Lanigan, Brigid (2010) Microwave processing of lignocellulosic biomass for production of fuels. PhD thesis, University of York.
Available under License Creative Commons Attribution-Noncommercial-No Derivative Works 2.0 UK: England & Wales.
Current environmental issues and resource demands are driving the global development of renewable energy. The work described in this thesis applies green and energy efficient microwave technology to transform lignocellulosic biomass into solid and liquid fuels suitable for application in coal burning power plants or upgrading into transportation fuels. Current thermochemical biofuel production (e.g. pyrolysis and gasification) suffer many drawbacks such as high energy consumption and poor flexibility. Herein, it is shown that by applying novel low temperature microwave processing, fuels can be produced at temperatures up to 190 oC lower than required in equivalent conventional thermal treatments. Studies on the microwave activation of the major components of biomass give insight into the mode of action. 180 oC was identified as the key temperature in the degradation of cellulose. Softening of the amorphous region of cellulose at this temperature enables microwave induced rearrangement increasing the efficiency of microwave interaction resulting in acid catalysed decomposition. It was shown possible to produce high calorific value chars at 150 oC lower than previously expected. A reduction of 100 oC was observed in the degradation temperature of hemicellulose. The technology is versatile, effective on a variety of biomass species, and has a favourable energy balance. In studies on whole biomass, the processing conditions and energy usage were found to be favourable when compared with conventional methods. Chars were produced at low temperatures with increased calorific values and material properties in parallel with high quality bio-oils. Pilot scale trials were also carried out proving the technology to be scalable and open to industrial application. This thesis shows for the first time the possibility to produce biofuels via microwave processing, while operating at temperatures below 300 oC. The impact of these findings is being further investigated at the dedicated microwave facility at the University of York.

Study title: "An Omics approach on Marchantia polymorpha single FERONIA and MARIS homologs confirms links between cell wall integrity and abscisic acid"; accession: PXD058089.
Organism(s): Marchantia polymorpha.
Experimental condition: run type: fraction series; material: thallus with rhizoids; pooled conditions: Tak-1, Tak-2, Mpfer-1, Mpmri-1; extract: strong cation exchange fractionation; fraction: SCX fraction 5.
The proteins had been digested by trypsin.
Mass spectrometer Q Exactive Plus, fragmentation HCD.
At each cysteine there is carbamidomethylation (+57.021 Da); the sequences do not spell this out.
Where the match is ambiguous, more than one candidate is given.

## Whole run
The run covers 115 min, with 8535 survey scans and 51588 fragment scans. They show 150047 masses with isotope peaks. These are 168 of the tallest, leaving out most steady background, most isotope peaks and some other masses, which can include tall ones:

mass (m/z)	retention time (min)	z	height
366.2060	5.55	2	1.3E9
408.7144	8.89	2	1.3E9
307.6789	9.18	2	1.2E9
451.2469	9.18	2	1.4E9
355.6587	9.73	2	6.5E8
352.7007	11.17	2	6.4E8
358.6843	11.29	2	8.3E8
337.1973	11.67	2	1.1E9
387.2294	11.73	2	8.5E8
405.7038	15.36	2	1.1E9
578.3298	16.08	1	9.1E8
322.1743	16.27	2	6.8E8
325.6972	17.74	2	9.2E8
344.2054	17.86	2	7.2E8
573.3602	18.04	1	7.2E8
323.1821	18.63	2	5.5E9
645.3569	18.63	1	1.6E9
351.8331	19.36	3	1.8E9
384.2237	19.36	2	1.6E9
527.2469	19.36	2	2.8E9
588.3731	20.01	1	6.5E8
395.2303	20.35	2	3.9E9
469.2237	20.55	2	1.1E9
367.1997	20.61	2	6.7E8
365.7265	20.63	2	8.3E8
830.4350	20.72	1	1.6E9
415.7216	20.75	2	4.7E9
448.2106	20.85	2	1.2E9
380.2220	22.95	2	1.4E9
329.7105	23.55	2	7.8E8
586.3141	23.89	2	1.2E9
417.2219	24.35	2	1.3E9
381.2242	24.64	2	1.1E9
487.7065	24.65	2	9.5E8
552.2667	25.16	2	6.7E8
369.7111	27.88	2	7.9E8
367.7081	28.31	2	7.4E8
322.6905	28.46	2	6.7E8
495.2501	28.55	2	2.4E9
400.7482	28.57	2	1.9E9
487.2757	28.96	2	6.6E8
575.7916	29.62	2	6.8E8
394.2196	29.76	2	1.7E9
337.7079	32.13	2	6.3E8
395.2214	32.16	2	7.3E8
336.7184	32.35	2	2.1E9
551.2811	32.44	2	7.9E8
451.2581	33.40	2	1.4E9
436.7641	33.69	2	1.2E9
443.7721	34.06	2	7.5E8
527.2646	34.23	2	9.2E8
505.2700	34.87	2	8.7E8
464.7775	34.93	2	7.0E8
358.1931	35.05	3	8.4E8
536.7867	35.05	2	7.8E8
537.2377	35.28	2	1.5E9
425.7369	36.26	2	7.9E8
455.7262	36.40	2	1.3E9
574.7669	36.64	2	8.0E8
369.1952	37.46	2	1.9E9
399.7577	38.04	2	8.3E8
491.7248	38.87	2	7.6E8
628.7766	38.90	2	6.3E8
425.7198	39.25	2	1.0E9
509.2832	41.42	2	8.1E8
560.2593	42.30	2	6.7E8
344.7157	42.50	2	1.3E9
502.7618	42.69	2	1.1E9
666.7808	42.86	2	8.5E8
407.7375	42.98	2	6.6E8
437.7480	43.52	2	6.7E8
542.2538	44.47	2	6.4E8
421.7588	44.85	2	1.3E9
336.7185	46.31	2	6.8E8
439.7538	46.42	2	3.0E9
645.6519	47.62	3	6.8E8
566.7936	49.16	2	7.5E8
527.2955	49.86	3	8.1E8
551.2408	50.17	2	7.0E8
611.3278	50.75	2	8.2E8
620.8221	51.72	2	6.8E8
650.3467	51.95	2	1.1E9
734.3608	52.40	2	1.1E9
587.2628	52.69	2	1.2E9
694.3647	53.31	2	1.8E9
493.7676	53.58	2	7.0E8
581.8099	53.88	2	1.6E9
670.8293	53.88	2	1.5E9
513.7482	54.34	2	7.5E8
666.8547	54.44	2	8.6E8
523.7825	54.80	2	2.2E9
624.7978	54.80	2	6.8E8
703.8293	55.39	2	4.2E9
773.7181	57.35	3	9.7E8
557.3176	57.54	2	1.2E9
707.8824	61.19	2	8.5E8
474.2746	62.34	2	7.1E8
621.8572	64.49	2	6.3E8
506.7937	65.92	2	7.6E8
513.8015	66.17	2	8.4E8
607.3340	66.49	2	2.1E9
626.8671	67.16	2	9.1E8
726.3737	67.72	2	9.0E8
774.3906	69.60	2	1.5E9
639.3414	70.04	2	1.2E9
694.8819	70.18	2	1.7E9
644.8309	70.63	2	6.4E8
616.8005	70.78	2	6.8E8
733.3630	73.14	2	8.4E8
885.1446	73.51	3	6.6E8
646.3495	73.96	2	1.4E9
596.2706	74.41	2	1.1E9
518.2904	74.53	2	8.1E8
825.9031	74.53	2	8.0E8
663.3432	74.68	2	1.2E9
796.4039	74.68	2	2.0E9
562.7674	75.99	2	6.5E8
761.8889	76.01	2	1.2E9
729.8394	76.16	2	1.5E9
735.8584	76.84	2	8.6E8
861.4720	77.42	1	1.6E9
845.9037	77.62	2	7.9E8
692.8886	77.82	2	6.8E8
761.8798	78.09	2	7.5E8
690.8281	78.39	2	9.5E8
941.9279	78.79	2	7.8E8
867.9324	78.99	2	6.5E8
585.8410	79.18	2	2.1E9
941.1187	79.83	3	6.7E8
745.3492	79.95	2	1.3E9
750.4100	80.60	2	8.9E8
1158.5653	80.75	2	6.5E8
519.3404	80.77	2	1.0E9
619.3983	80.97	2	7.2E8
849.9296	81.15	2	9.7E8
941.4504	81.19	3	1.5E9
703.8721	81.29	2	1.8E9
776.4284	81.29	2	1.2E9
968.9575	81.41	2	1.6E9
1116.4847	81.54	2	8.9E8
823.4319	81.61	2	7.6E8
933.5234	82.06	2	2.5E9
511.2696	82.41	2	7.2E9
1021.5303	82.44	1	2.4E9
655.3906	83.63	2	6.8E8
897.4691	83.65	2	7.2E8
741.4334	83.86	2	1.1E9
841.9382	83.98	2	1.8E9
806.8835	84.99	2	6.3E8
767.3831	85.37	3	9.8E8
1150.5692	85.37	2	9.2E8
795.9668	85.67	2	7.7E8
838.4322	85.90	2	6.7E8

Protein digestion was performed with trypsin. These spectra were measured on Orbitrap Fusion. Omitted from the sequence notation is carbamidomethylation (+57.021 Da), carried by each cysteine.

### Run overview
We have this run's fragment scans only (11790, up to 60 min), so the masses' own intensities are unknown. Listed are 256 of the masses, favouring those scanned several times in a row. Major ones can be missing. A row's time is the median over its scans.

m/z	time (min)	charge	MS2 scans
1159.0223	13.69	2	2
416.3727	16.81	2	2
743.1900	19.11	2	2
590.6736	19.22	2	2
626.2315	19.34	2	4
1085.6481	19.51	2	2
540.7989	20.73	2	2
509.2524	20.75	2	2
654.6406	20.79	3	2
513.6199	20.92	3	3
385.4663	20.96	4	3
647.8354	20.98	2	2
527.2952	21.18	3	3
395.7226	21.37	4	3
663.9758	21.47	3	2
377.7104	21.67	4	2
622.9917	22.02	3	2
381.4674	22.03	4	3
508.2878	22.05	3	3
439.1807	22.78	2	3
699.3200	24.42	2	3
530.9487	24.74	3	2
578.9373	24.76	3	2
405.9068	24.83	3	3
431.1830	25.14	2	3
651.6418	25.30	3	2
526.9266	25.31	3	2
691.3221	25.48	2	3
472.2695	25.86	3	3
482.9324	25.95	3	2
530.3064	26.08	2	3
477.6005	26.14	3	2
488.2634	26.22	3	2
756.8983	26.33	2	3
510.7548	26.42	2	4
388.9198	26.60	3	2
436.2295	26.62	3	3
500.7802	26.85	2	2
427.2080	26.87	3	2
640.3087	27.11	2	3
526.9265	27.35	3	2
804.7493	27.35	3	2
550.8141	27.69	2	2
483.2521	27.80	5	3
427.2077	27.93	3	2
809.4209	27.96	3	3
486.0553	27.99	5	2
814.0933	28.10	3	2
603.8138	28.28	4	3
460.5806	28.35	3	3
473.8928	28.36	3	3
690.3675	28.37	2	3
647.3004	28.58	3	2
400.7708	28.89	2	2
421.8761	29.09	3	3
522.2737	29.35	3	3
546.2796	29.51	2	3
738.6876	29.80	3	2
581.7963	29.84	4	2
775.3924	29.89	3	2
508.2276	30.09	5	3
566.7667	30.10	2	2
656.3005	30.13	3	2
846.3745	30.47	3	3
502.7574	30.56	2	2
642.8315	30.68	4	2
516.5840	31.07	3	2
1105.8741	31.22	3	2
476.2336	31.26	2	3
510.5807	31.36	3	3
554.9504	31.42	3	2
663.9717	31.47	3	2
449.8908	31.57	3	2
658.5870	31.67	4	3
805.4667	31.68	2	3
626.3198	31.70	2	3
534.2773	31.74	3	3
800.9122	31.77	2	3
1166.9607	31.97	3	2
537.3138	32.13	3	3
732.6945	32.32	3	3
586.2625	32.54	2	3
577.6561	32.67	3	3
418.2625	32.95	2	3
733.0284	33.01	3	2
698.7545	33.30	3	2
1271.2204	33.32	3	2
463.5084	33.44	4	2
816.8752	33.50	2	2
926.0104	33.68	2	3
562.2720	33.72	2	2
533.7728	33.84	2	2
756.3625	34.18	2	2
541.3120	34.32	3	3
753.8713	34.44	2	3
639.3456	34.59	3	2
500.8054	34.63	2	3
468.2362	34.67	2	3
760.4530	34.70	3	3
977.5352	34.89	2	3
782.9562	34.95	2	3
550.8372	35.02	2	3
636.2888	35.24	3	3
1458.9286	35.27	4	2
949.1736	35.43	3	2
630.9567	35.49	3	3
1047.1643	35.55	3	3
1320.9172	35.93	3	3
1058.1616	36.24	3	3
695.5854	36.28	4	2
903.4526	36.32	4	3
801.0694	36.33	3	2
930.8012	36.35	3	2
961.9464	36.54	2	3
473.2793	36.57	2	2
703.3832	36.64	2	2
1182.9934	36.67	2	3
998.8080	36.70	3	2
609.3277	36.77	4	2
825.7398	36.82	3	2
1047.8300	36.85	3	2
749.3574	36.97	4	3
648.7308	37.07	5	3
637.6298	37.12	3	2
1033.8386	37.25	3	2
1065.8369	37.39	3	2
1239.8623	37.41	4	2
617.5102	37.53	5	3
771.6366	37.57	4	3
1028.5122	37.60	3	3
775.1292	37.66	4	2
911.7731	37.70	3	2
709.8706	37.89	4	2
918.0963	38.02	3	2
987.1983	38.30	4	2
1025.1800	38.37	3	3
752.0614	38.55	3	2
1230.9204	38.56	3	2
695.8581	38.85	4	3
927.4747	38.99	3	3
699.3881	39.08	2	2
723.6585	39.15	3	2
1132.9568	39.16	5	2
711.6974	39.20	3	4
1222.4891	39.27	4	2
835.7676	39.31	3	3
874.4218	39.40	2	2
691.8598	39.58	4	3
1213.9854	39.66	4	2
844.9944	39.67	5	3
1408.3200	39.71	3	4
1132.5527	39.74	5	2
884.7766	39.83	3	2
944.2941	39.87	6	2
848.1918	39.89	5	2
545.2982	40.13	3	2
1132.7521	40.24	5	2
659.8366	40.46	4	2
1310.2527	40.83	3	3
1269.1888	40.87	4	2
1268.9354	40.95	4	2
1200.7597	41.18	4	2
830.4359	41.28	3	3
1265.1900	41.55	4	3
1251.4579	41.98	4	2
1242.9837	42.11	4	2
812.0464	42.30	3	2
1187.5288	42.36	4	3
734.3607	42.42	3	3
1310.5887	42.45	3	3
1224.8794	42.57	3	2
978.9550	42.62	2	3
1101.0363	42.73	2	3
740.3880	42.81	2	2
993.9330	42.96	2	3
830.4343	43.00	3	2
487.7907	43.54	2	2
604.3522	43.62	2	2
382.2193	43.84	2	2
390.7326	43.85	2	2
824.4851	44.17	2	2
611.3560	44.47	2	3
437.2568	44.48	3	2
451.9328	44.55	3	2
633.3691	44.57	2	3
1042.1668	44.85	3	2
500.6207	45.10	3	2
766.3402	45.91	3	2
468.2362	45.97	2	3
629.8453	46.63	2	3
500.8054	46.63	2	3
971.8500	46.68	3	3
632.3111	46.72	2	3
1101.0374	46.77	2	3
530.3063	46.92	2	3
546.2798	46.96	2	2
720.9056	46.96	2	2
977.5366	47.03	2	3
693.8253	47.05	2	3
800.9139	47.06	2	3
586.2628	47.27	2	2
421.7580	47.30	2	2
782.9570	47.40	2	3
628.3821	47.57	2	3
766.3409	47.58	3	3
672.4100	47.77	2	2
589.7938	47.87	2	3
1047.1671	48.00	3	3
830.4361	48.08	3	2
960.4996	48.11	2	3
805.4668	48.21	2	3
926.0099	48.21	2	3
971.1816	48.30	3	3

|Item Type:||Thesis (PhD)|
|Department:||The University of York > Chemistry (York)|
|Deposited By:||Miss Brigid Lanigan|
|Deposited On:||16 Mar 2011 15:17|
|Last Modified:||16 Mar 2011 15:17|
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